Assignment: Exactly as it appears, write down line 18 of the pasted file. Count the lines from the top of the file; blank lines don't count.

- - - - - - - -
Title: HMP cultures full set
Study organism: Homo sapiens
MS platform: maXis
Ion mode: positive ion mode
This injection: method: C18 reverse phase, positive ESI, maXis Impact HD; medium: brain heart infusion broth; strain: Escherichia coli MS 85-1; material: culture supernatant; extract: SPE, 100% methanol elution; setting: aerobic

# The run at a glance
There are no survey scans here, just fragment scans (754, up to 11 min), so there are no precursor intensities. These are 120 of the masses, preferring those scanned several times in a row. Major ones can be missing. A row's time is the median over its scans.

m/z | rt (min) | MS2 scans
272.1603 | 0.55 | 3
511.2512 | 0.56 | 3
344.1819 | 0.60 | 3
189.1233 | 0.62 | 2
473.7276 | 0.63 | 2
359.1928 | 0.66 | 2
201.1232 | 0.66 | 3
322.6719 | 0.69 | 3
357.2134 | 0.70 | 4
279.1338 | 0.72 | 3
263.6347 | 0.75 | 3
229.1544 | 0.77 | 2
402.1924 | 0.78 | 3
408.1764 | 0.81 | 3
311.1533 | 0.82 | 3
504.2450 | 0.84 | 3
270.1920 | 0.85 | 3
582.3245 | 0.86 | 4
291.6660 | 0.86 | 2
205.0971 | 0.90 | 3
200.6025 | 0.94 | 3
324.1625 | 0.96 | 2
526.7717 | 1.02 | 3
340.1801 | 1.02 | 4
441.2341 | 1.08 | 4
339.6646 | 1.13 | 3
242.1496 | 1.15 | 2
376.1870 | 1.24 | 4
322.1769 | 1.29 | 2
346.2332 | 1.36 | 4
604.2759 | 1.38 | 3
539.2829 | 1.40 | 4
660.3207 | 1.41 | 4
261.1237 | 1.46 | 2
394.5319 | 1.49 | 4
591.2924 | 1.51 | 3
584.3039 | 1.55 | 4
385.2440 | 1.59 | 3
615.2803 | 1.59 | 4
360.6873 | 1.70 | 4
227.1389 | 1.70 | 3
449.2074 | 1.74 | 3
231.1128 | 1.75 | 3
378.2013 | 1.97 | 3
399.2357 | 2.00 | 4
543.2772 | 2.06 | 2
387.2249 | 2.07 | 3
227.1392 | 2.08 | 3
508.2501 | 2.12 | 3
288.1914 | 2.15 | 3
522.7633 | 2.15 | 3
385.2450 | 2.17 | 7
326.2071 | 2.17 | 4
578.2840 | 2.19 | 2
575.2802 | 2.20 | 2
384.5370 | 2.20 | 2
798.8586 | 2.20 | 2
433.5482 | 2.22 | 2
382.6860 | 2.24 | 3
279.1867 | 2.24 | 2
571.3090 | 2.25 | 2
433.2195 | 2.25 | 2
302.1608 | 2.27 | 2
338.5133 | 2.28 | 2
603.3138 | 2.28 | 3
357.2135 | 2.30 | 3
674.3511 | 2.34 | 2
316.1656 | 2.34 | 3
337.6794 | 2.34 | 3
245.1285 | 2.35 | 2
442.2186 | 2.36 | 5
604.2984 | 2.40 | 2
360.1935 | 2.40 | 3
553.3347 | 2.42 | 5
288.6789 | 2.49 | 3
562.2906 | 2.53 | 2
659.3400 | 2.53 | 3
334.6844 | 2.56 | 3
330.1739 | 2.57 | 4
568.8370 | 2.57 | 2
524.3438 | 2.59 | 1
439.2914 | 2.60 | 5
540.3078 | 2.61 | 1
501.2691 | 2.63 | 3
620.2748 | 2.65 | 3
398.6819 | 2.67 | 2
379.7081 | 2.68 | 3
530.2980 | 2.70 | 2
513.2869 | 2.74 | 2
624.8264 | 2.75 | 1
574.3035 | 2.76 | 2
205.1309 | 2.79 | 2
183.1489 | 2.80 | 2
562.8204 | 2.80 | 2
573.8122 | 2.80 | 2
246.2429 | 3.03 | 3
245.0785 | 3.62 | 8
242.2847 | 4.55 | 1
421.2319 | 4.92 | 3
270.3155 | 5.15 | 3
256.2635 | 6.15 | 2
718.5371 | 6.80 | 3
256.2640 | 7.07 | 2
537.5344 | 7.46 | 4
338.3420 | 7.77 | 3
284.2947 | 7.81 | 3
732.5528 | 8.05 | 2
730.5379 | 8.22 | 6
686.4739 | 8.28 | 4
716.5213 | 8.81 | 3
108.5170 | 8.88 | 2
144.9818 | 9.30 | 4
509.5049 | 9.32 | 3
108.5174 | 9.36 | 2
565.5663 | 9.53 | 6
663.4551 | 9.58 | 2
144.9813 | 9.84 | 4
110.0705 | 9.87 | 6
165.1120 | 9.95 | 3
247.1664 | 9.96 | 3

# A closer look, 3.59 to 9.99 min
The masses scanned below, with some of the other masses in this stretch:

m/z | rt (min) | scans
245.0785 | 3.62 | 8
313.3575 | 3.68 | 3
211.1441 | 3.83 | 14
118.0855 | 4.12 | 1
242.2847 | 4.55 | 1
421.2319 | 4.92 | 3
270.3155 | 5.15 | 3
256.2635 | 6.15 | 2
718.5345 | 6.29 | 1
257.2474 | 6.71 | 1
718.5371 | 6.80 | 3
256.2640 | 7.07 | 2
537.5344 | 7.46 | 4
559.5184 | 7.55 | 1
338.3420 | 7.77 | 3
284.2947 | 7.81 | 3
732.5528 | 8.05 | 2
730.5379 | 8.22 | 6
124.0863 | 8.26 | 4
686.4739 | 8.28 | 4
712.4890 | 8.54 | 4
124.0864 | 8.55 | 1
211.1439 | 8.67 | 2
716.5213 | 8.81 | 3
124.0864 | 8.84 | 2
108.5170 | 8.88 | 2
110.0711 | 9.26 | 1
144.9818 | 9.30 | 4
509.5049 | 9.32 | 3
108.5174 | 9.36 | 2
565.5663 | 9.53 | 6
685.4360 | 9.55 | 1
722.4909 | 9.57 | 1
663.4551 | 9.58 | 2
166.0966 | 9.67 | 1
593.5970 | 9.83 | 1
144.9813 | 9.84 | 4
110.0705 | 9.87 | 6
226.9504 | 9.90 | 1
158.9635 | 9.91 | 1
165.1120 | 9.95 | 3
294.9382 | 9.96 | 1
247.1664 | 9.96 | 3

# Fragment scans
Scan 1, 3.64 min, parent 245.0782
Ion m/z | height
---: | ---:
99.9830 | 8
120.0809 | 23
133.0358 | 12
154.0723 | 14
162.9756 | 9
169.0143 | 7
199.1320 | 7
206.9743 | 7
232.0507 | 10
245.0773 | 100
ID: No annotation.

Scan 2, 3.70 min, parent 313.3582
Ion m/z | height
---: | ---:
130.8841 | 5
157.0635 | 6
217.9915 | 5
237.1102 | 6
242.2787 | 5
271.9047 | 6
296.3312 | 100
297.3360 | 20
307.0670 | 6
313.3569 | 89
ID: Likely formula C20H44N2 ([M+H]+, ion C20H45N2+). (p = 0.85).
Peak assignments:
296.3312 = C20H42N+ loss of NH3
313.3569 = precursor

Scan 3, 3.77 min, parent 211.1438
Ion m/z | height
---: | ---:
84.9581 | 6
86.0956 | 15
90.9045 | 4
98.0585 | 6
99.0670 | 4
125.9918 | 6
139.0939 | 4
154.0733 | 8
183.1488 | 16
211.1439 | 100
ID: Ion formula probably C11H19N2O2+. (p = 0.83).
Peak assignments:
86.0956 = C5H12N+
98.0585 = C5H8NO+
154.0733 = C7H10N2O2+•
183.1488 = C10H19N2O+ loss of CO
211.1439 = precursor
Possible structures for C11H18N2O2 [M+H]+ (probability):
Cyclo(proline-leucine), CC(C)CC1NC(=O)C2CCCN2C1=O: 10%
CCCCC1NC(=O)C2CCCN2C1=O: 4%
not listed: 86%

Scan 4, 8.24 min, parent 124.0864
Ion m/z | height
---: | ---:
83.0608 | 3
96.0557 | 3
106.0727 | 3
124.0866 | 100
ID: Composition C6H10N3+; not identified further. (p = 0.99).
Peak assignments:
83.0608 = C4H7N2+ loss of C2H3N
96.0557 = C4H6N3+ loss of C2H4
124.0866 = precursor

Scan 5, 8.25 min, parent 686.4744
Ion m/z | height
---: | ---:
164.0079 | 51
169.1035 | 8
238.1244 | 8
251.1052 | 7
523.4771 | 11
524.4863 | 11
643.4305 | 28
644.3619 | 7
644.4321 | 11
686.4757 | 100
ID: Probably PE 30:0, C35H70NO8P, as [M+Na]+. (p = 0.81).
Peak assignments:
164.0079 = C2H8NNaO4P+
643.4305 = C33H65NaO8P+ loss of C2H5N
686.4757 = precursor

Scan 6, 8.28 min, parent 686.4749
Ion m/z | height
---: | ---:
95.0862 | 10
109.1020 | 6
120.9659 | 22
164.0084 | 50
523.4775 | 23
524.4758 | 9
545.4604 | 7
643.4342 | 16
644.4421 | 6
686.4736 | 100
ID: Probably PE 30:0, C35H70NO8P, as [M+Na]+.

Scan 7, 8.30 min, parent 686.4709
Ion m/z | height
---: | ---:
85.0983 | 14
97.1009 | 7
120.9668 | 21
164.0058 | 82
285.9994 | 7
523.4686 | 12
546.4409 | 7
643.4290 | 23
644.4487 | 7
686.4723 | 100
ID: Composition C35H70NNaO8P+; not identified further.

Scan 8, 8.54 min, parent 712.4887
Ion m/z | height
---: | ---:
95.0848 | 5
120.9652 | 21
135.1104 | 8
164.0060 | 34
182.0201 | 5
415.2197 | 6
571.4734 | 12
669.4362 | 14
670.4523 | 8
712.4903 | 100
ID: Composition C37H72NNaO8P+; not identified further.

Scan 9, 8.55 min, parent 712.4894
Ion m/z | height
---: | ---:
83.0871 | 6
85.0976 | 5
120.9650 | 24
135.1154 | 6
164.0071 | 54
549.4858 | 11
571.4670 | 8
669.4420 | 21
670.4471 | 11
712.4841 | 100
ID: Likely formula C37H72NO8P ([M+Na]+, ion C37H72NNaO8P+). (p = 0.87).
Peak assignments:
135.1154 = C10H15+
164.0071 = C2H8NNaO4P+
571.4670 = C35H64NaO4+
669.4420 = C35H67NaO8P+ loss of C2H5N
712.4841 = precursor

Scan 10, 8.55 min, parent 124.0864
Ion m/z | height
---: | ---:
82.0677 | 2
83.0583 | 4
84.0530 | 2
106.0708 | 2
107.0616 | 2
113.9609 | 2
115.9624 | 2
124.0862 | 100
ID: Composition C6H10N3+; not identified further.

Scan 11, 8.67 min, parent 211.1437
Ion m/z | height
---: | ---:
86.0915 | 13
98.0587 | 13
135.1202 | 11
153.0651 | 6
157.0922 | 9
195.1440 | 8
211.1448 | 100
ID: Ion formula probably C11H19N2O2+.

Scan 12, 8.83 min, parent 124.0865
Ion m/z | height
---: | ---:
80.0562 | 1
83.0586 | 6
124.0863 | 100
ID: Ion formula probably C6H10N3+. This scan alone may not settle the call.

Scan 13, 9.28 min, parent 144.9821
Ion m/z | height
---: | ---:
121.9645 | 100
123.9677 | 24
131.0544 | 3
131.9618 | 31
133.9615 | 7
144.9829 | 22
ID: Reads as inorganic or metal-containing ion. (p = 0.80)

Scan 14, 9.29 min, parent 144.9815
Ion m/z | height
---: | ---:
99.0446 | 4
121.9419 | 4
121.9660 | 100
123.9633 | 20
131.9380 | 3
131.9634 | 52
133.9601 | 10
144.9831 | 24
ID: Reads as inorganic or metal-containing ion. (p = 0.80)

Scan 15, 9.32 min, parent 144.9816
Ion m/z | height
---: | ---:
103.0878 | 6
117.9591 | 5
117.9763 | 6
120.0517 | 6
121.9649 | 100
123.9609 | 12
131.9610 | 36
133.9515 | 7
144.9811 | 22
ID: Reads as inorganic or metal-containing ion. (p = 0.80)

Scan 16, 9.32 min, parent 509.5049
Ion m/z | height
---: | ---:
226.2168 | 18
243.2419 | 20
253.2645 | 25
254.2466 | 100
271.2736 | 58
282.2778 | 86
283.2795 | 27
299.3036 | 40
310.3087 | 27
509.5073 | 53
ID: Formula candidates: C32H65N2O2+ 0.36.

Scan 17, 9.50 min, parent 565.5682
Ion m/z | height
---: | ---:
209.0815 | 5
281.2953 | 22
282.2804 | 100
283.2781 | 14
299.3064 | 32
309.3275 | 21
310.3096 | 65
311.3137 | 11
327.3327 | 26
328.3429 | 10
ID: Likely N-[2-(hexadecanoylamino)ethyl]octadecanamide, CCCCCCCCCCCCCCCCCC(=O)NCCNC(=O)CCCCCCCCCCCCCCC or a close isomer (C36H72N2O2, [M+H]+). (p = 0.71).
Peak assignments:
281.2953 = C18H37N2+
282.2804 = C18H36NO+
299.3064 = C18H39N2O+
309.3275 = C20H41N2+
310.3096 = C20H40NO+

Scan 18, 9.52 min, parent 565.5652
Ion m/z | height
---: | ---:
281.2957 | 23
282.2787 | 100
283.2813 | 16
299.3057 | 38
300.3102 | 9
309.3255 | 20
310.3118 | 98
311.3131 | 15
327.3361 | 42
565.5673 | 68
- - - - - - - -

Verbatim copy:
279.1338 | 0.72 | 3